Letter from Elected Officials
In 1906, the dissolved oxygen level in the fetid Gowanus Canal — both transportation route and sewer for hundreds of industrial businesses with thousands of jobs — reached zero. A century later, the smell remained, but few businesses did. The environment and economy of Gowanus have both improved a bit in the past few years, but there is still a long way to go.
Combined sewer overflows (CSOs) continue to pour raw sewage into the canal. Nearby streets, homes, and businesses flood — not only during Hurricane Sandy, but simply when it rains. Recent development under the area’s current zoning nearby consists of self-storage facilities, big-box stores, budget hotels, and a parole office — hardly a recipe for sustainable economic development, good jobs, or a livable community.
Fortunately, there are reasons to be hopeful for the future of Gowanus. Thanks to the EPA’s (Environmental Protection Agency) Superfund efforts (and the tireless advocacy of local groups), the Canal will be dredged in the coming years. Significant water quality improvements are within reach. New resources are available to improve resiliency in the face of climate change.
New light manufacturing, design, and creative businesses are springing up, and some strong older ones remain. A vibrant arts, cultural, and nonprofit community has developed. A cluster of businesses committed to recycling, re-use, and sustainability has emerged. New recreational activities and restaurants are attracting customers. Thanks to a mix of housing types – especially the presence of NYCHA’s Gowanus Houses, Warren Street Houses, and Wyckoff Gardens, as well as some rent-stabilized housing – the neighborhood remains more diverse than most of the surrounding ones.
Meanwhile, real estate development pressure presents both threats and opportunities. While most of the area around the Canal is zoned for industrial uses, some new housing development has already been permitted on a scattershot, site-by-site basis, through a spot-rezoning and variances that do little to address the community’s broader goals or concerns. Residents and businesses understandably fear that unbridled development will displace the things they love the most about the area.
The time is therefore right for a comprehensive plan — to build on the opportunities and address the very real challenges.
Unfortunately, anyone who has watched development nearby has good reason to be skeptical. On Brooklyn’s Fourth Avenue (just steps away), a Bloomberg Administration rezoning allowed new housing but got almost everything wrong. Cement walls and parking garages occupy ground floors where active uses should animate a walkable street. Existing affordable units were demolished, and none of the new housing is affordable. Few new infrastructure investments were made for a growing population.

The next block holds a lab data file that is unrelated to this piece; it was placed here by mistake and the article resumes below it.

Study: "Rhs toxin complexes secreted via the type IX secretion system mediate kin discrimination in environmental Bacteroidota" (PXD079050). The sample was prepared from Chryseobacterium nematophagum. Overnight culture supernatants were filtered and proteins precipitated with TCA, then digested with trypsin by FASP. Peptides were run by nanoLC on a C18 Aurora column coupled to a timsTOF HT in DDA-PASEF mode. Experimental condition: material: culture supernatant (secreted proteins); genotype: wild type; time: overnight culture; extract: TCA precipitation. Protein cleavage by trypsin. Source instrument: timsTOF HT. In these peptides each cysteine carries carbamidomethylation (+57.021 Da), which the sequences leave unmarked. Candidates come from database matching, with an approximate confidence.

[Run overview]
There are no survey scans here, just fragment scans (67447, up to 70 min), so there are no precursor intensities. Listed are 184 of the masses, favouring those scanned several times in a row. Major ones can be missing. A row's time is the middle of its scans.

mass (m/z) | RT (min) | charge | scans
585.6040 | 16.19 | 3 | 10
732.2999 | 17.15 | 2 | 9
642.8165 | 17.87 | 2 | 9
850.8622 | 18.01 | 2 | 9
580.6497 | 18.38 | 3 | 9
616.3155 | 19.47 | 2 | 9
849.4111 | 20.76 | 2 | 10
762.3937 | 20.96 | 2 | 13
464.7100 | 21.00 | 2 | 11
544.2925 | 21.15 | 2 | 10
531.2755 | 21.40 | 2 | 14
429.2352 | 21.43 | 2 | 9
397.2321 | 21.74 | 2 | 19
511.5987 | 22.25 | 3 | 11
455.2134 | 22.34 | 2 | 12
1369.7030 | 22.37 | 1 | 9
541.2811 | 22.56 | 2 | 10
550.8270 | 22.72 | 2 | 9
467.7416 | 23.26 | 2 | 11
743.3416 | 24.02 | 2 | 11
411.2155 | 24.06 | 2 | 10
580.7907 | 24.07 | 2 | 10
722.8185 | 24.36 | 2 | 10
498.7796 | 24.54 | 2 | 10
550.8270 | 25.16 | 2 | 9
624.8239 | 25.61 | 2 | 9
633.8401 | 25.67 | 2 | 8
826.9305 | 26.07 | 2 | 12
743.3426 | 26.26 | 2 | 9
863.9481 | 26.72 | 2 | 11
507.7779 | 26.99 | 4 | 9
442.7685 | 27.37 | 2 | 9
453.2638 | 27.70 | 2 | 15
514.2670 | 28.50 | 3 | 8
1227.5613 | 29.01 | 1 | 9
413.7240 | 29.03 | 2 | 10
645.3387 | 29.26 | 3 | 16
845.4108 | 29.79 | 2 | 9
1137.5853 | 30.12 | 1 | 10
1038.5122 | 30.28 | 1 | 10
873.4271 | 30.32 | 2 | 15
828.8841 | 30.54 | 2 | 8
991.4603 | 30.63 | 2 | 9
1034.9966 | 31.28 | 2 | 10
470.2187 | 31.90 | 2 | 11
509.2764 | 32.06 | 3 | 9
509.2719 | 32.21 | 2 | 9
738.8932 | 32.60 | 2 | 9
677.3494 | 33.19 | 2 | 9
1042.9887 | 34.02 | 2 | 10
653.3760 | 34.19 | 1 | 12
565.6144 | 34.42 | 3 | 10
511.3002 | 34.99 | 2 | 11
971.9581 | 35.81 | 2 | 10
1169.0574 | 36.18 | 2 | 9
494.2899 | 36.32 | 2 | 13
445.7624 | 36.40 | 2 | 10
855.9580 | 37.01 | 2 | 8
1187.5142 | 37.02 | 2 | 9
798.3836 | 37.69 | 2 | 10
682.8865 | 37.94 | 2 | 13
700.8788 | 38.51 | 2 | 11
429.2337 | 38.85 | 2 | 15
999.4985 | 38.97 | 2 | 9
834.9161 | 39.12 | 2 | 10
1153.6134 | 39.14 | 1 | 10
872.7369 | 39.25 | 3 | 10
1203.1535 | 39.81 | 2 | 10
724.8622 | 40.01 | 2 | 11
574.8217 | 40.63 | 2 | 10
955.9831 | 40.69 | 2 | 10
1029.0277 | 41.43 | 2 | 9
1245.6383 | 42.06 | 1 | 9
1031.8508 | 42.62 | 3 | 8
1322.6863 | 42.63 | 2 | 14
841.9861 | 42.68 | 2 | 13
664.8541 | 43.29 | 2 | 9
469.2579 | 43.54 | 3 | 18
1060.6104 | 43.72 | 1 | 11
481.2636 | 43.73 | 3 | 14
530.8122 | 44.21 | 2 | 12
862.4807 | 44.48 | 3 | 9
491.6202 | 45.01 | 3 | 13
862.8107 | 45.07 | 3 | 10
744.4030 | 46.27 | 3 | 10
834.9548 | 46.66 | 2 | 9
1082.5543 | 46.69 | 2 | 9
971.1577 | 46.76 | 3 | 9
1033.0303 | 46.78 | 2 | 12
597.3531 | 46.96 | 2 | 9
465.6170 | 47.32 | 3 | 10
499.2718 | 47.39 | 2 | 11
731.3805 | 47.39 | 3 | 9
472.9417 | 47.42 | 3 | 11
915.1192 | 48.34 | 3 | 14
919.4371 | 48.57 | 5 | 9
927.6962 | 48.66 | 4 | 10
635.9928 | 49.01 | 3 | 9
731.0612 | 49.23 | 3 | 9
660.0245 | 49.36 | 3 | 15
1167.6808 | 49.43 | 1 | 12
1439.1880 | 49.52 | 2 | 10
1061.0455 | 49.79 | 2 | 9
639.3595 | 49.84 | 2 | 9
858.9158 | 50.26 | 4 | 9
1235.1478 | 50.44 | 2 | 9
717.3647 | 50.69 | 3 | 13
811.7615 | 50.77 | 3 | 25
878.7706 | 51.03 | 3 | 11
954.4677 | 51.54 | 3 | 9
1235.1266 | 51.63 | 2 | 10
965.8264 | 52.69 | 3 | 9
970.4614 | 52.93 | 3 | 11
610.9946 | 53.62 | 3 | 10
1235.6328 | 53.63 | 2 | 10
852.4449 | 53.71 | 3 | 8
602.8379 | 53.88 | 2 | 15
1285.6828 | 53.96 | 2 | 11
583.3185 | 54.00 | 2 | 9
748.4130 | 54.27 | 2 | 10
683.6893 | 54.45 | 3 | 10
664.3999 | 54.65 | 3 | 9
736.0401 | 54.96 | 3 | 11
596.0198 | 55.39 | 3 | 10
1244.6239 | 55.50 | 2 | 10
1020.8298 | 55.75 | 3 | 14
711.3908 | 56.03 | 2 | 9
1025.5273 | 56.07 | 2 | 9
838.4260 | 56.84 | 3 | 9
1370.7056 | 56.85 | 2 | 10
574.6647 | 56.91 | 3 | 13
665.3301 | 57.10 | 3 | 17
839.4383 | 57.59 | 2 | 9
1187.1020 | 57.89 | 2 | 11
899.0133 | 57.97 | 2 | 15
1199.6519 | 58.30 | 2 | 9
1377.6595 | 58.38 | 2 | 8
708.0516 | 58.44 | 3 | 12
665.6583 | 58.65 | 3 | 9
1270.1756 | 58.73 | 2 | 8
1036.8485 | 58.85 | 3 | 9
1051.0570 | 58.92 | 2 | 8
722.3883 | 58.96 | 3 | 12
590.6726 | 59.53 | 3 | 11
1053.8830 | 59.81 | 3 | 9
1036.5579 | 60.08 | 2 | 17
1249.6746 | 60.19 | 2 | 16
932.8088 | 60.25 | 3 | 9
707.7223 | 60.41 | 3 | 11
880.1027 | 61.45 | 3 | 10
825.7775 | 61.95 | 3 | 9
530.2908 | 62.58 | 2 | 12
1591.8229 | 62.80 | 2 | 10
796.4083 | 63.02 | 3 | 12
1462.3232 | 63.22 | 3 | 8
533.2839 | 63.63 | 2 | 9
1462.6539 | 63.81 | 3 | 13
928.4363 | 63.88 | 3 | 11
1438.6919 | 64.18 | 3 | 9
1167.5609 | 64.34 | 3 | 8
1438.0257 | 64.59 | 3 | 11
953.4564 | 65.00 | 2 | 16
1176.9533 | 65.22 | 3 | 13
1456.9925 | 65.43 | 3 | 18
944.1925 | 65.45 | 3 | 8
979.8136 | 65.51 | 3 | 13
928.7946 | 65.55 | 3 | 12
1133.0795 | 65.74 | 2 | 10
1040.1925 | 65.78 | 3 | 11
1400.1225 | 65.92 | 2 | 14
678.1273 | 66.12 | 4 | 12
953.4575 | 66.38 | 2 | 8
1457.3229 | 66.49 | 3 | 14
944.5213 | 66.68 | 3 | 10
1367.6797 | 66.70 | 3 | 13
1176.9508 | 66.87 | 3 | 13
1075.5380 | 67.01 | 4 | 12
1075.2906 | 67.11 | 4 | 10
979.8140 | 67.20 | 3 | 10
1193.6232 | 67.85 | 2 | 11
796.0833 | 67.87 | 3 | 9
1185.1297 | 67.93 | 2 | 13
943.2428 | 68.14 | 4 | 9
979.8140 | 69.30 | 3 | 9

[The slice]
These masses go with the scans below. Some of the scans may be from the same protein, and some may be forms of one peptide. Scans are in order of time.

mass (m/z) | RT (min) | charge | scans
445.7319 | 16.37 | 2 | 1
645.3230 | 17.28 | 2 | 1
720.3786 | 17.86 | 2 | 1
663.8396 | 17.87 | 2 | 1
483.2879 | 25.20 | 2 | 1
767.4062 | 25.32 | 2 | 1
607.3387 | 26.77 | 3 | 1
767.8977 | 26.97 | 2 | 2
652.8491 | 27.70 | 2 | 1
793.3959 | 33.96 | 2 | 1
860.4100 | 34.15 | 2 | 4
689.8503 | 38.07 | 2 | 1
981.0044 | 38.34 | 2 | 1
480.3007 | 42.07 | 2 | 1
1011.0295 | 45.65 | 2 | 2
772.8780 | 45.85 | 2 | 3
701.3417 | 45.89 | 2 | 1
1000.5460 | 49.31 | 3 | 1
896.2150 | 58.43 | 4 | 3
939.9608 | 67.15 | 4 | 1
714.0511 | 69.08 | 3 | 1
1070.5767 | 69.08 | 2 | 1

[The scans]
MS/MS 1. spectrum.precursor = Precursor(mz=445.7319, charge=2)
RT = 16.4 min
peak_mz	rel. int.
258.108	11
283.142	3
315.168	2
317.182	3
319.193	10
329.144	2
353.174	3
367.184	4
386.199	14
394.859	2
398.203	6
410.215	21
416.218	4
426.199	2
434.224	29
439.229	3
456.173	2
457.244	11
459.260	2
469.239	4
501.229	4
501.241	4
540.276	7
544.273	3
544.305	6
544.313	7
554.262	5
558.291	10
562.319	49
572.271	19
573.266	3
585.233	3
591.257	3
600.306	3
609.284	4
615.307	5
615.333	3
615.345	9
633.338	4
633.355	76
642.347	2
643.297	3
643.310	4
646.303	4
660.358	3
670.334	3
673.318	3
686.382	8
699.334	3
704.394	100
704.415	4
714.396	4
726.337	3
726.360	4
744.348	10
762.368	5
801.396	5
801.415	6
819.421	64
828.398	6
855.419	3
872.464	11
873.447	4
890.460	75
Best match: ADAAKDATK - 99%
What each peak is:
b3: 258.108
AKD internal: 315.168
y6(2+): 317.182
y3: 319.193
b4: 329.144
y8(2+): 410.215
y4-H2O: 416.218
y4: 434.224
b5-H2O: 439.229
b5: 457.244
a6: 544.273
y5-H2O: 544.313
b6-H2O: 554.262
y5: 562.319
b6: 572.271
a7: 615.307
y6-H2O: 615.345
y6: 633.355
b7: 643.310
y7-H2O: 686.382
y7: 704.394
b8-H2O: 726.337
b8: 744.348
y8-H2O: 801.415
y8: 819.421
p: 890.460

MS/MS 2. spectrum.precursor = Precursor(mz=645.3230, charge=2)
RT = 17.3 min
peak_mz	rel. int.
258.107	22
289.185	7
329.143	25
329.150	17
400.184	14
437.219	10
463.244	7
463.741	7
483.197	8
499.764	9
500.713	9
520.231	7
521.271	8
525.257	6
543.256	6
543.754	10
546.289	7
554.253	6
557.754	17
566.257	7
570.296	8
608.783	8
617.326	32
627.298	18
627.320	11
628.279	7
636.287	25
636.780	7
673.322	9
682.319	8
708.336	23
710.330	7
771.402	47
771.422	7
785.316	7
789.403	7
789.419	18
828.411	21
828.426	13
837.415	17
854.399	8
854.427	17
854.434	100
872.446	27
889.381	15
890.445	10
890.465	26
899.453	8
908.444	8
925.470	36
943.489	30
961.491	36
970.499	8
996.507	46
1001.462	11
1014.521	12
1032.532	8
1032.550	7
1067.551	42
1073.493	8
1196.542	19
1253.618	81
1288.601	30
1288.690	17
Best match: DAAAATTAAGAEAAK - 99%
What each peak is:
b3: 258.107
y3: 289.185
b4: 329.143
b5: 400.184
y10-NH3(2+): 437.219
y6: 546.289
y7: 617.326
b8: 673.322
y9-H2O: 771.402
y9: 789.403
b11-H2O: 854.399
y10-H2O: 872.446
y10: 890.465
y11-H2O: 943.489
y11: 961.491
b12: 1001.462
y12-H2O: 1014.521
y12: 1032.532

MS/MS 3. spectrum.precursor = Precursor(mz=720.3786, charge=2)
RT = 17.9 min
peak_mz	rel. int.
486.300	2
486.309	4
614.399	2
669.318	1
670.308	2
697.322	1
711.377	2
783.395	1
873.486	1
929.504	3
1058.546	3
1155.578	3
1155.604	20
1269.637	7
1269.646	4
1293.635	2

In Greenpoint/Williamsburg, another area where mixed-use area development was promised, too much industry was lost, whole blocks flipped to residential—very little of which is affordable — and soaring property values displaced long-term residents and businesses. There, “mixed-use” has mostly meant “how long does it take for housing to replace manufacturing?” and has led to a loss of blue-collar jobs (even as the manufacturing economy has begun to revive nearby in the Brooklyn Navy Yard). And the City’s many promises of infrastructure investments — in parks, transit, and a resilient waterfront — have been largely unfulfilled.
The Bloomberg Administration approached these as exercises in rezoning rather than planning. The goals of private developers were placed first, rather than the needs of infrastructure, community, and public benefit. The City gave developers large density boosts and property tax breaks worth many millions. These public actions generated massive increases in private land values and wealth — but far too little public value was generated, and far too little was shared.
The City did not commit to an upfront plan for necessary infrastructure investments. Affordability and mixed-use goals were left as “voluntary” options that relied on the whims of private developers. The Administration sought to appease the community with last-minute, after-the-fact “memoranda of agreement” that had no force of law. Little attention was paid to implementation or compliance.
Getting Gowanus right demands a different way of doing things.
That’s why “Bridging Gowanus” was convened in the summer of 2013 – to make sure that the communities around the Canal could take the lead in identifying the values that will shape future actions. Its goal: “To develop a comprehensive framework for the infrastructure and land use regulations needed for a safe, vibrant, and sustainable Gowanus, through a broad-based, inclusive, transparent and robust process.”
Over the past year, several hundred people – long-time and newer residents, environmental leaders, manufacturers and business owners, property owners and developers, artists, tenant leaders and affordable housing advocates – have taken part in many hours of public meetings through Bridging Gowanus. There were three large community meetings (with 150-200 people each), along with many workshops, working group meetings, and small group interviews. Small group discussions to encourage face-to-face conversations were facilitated (but always with report-backs to the full group). And the meeting materials and recordings available to all online.
The conversations were sometimes contentious, with strong and diverse opinions expressed (exactly as one would want and expect in our community). But there was substantial agreement on the core values that should shape future actions in Gowanus: